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Postcards from the Edge

"Instant gratification takes too long," writes Carrie Fishers in her autobiographical novel Postcards from the Edge, a 1987 roman a clef about Fisher's experiences with drug addiction, rehab, and obsessive behavior that turned the erstwhile Princess Leia into a successful writer and Hollywood script-doctor. Coming down from the self-indulgent '80s, Fisher tapped into the feelings of guilt and remorse that often plague those with addictions, laying bare the self-destructive behavior brought on by repeated over-indulgences. Fisher, daughter of screen star Debbie Reynolds and singer Eddie Fisher, grew up in the eye of the public in a life occasionally rocked by scandal (most notably when her father abandoned Reynolds for Elizabeth Taylor). Being a part of the Hollywood acting community and working in films with noted drug-users like John Belushi only served to increase Fisher's overuse of both alcohol and drugs. At 28, she overdosed and ended up in rehab with an addiction that she found to be all consuming. Writing about her experiences was Fisher's way of beginning to cope with her problems — problems that she found both painful and, at the same time, humorous. Fisher sent the book galleys to director Mike Nichols, thinking it might have the makings of a performance piece. Instead, Nichols wanted to make a film from the book and asked her to write a screenplay. The novel's excruciatingly detailed descriptions of drugging and drinking were better suited to the printed page, so Fisher took the film in a different direction, turning the story into a comedy about a mother/daughter relationship in the Hollywood milieu. Postcards from the Edge stars Meryl Streep as actress Susanne Vale, who, while filming a movie through a drug haze, ends up in rehab after overdosing. The drug issue makes Susanne an insurance risk on the set, so she is forced to live under the guardianship of her aging alcoholic movie-star mother Doris Man (Shirley MacLaine). Susanne is obsessive — about drugs, about love, and about her relationship with her mother. She lurches from one situation to the next without any seeming control over her actions. As the story progresses and she begins to face life sober, Susanne comes to some awareness about the effects of those actions and about taking ownership of her own destiny, realizing that change takes time. "Life isn't like the movies," her director friend (played by Gene Hackman) tells her — personal epiphanies are scarce, and self-control takes time. The film also stars Dennis Quaid as a philandering producer who preys upon Susanne's vulnerability, Annette Benning as another of Quaid's conquests, and Richard Dreyfuss as Susanne's doctor and potential love interest. Like the book, the movie is more a series of incidents and set pieces than it is a tightly knit story — but what it lacks in cohesiveness, it more than makes up for in pitch-perfect conversation and familial wrangling. Fisher has filled the script with hilarious observations and one-liners that Streep delivers with precision timing. MacLaine finds just the right degree of overacting and is both annoying and endearing as the mother who loves her daughter yet can't help but be jealous of her talents and youth. Nichols weaves a vicious and delightful subplot throughout the film that takes on movie directors, extras, producers, and crew members, leaving no one blameless in a business that fosters competitive pressure. Postcards does have its flaws — the musical numbers by both Streep and MacLaine go on too long, and the tacked-on ending is less than satisfying. But overall, it's witty and delightful with a cynical bite that allows the viewer to indulge in a little pleasure from the misery of others. Columbia TriStar's DVD looks and sounds great, with solid anamorphic widescreen (1:85.1) and full-screen versions and audio in Dolby Digital 5.1. But the disc is exceptional for one very specific reason — the audio commentary by Fisher. It's like spending two hours with a friend who has an exceptional wit and a wonderfully sarcastic and self-deprecating sense of humor. Also included are trailers and talent files. Keep-case.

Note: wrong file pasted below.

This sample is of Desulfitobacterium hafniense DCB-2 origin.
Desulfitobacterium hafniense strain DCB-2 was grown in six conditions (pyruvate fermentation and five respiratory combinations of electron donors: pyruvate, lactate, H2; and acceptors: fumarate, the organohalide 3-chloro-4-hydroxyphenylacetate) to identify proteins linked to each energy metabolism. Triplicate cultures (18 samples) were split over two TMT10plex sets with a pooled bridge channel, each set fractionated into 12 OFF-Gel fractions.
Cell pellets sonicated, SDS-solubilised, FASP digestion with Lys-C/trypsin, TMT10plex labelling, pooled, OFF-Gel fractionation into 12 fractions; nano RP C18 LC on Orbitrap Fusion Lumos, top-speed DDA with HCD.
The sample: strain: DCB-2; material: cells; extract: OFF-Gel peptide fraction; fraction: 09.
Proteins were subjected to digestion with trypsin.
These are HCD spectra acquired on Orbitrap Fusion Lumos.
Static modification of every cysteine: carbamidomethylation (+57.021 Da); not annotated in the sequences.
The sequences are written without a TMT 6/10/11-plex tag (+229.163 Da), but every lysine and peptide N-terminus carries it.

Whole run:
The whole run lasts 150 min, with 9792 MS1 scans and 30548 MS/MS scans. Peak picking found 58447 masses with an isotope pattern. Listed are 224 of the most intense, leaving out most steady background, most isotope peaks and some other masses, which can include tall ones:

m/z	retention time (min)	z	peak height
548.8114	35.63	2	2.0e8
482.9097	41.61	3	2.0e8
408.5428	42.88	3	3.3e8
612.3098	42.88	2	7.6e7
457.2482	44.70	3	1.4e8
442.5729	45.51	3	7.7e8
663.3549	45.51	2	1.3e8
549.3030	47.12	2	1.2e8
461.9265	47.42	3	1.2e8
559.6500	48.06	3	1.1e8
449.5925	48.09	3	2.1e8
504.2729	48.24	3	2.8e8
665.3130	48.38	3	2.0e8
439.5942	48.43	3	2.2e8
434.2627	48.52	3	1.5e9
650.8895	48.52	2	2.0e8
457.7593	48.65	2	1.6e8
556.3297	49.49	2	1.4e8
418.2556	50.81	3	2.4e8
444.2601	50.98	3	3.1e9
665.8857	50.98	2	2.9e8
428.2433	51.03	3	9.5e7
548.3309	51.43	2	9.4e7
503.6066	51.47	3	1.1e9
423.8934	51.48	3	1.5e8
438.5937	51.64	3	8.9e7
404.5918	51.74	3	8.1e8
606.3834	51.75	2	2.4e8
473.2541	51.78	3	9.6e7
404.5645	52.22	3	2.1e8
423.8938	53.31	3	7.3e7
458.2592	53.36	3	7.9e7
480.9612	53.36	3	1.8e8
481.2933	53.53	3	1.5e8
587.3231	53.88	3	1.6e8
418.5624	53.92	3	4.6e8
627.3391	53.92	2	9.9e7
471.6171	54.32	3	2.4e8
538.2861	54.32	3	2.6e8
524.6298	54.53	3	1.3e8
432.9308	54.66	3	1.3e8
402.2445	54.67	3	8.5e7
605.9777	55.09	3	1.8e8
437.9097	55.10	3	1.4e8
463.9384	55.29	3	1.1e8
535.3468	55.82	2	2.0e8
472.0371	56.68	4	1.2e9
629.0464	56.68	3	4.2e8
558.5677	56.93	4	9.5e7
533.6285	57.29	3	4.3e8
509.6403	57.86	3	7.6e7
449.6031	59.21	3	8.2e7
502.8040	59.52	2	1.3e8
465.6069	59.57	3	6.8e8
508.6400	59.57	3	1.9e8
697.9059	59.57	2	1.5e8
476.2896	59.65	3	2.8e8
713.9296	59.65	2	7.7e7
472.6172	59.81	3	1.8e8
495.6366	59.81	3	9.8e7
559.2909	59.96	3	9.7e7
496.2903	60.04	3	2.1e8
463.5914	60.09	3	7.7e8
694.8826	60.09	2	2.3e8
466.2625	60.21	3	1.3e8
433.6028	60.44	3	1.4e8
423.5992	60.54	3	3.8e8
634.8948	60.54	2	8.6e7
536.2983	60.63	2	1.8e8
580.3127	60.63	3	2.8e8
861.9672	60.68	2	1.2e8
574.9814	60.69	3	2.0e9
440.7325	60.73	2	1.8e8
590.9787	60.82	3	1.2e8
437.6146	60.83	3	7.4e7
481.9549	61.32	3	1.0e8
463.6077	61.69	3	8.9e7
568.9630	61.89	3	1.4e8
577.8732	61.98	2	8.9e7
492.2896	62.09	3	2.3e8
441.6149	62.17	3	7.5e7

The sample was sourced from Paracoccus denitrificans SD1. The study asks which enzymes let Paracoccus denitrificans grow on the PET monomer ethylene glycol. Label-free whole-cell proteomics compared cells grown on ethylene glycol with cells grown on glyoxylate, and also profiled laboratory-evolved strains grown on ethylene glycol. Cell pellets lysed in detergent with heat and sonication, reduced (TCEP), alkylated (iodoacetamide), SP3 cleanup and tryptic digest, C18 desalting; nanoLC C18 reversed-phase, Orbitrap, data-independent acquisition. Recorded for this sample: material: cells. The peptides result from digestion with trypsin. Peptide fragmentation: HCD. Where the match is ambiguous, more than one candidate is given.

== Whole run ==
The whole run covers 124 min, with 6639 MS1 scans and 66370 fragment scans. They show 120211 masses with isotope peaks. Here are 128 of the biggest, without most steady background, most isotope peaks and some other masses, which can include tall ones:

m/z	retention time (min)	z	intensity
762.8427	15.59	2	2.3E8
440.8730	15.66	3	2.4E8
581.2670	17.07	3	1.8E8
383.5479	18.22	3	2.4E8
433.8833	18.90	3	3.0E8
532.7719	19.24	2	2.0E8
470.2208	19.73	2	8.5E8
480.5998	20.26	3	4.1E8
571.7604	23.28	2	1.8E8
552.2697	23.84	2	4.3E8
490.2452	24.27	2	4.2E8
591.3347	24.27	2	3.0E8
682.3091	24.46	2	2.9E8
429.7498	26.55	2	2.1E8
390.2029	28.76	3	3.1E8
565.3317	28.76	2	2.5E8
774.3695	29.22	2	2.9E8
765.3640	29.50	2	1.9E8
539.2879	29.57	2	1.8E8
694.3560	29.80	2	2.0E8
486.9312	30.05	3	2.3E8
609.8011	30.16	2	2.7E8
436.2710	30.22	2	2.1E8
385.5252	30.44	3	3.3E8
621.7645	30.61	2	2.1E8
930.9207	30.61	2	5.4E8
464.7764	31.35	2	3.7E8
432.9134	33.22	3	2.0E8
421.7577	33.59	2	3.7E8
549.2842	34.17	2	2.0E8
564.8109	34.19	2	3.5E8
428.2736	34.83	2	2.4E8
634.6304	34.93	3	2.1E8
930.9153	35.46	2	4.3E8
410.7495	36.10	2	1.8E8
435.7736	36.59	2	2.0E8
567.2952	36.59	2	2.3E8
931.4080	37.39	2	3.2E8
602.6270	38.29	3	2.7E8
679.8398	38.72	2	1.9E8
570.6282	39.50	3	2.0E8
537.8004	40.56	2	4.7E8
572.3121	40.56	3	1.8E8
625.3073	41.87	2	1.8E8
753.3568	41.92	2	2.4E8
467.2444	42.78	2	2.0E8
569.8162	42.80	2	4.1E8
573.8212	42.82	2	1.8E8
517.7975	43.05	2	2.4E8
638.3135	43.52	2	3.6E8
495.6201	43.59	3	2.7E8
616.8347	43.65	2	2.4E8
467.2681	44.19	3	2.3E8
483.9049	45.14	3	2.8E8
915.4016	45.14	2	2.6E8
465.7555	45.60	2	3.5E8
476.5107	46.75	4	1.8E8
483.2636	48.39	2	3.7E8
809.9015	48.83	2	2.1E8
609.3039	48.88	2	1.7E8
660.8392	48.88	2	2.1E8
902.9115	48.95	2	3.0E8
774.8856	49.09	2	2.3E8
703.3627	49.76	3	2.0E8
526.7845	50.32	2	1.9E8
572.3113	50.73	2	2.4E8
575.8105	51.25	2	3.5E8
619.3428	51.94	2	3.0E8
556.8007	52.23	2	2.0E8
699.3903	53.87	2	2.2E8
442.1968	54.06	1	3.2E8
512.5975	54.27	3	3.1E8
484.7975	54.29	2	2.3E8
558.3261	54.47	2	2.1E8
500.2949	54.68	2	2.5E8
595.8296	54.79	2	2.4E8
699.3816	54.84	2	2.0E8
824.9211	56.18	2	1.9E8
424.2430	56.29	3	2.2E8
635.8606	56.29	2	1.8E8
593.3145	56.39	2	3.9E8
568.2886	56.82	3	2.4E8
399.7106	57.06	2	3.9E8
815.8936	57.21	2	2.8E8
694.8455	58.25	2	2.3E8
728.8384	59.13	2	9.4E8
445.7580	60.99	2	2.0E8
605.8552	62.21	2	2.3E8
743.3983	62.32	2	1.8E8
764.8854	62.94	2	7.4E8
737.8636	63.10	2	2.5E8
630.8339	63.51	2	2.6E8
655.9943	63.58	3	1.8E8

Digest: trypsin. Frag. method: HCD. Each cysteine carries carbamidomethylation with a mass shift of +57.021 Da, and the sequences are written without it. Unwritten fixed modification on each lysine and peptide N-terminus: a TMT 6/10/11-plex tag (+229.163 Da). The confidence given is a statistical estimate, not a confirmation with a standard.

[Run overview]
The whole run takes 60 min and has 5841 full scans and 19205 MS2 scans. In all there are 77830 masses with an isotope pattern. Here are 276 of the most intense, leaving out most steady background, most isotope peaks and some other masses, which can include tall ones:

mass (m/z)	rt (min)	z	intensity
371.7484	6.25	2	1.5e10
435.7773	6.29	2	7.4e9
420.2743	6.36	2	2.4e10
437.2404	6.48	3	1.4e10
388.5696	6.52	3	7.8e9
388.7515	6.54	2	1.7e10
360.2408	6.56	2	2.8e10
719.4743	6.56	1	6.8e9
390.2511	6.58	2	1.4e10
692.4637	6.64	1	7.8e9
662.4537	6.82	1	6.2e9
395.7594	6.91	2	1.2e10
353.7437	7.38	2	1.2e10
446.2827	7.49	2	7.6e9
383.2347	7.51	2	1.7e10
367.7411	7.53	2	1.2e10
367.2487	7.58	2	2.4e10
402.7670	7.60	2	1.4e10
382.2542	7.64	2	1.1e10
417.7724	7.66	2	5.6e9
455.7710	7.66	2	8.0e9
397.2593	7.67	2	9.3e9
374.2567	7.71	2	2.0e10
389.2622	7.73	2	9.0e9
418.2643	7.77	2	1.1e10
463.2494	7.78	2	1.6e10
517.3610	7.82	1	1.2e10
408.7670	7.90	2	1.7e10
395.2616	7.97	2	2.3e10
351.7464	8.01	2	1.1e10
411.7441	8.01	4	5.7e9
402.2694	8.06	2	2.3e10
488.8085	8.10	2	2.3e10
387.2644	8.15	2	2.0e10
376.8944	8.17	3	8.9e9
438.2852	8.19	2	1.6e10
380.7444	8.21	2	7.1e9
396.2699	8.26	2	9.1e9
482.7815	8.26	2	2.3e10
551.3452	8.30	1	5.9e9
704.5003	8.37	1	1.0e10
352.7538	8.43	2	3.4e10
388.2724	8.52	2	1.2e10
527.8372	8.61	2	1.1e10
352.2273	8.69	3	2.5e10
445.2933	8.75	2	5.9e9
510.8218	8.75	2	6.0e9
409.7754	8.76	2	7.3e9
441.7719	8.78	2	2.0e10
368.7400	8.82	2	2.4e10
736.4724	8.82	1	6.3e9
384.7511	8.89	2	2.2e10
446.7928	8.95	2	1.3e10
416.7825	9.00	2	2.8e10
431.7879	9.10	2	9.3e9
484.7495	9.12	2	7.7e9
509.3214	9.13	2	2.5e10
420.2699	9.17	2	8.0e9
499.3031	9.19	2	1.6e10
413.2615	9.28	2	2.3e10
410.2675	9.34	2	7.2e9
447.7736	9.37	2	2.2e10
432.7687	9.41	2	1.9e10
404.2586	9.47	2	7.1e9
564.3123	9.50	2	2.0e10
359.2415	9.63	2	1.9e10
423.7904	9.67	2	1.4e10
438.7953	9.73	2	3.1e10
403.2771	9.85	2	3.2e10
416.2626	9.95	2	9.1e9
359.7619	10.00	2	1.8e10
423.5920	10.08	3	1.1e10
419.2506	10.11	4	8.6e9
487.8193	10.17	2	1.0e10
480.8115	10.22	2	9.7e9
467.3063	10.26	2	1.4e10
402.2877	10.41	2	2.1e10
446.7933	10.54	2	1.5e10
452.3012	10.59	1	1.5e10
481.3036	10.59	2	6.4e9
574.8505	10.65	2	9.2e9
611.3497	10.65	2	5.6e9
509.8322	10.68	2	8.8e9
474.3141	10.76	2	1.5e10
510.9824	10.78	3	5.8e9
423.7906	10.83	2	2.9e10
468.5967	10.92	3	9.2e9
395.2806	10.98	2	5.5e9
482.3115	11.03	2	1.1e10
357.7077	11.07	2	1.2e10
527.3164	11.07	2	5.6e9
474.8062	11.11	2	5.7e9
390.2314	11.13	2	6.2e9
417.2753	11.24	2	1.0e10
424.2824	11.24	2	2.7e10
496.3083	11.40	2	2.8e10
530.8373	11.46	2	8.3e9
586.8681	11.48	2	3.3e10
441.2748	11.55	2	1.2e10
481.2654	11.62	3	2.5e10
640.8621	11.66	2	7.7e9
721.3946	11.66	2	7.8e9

—Kerry Fall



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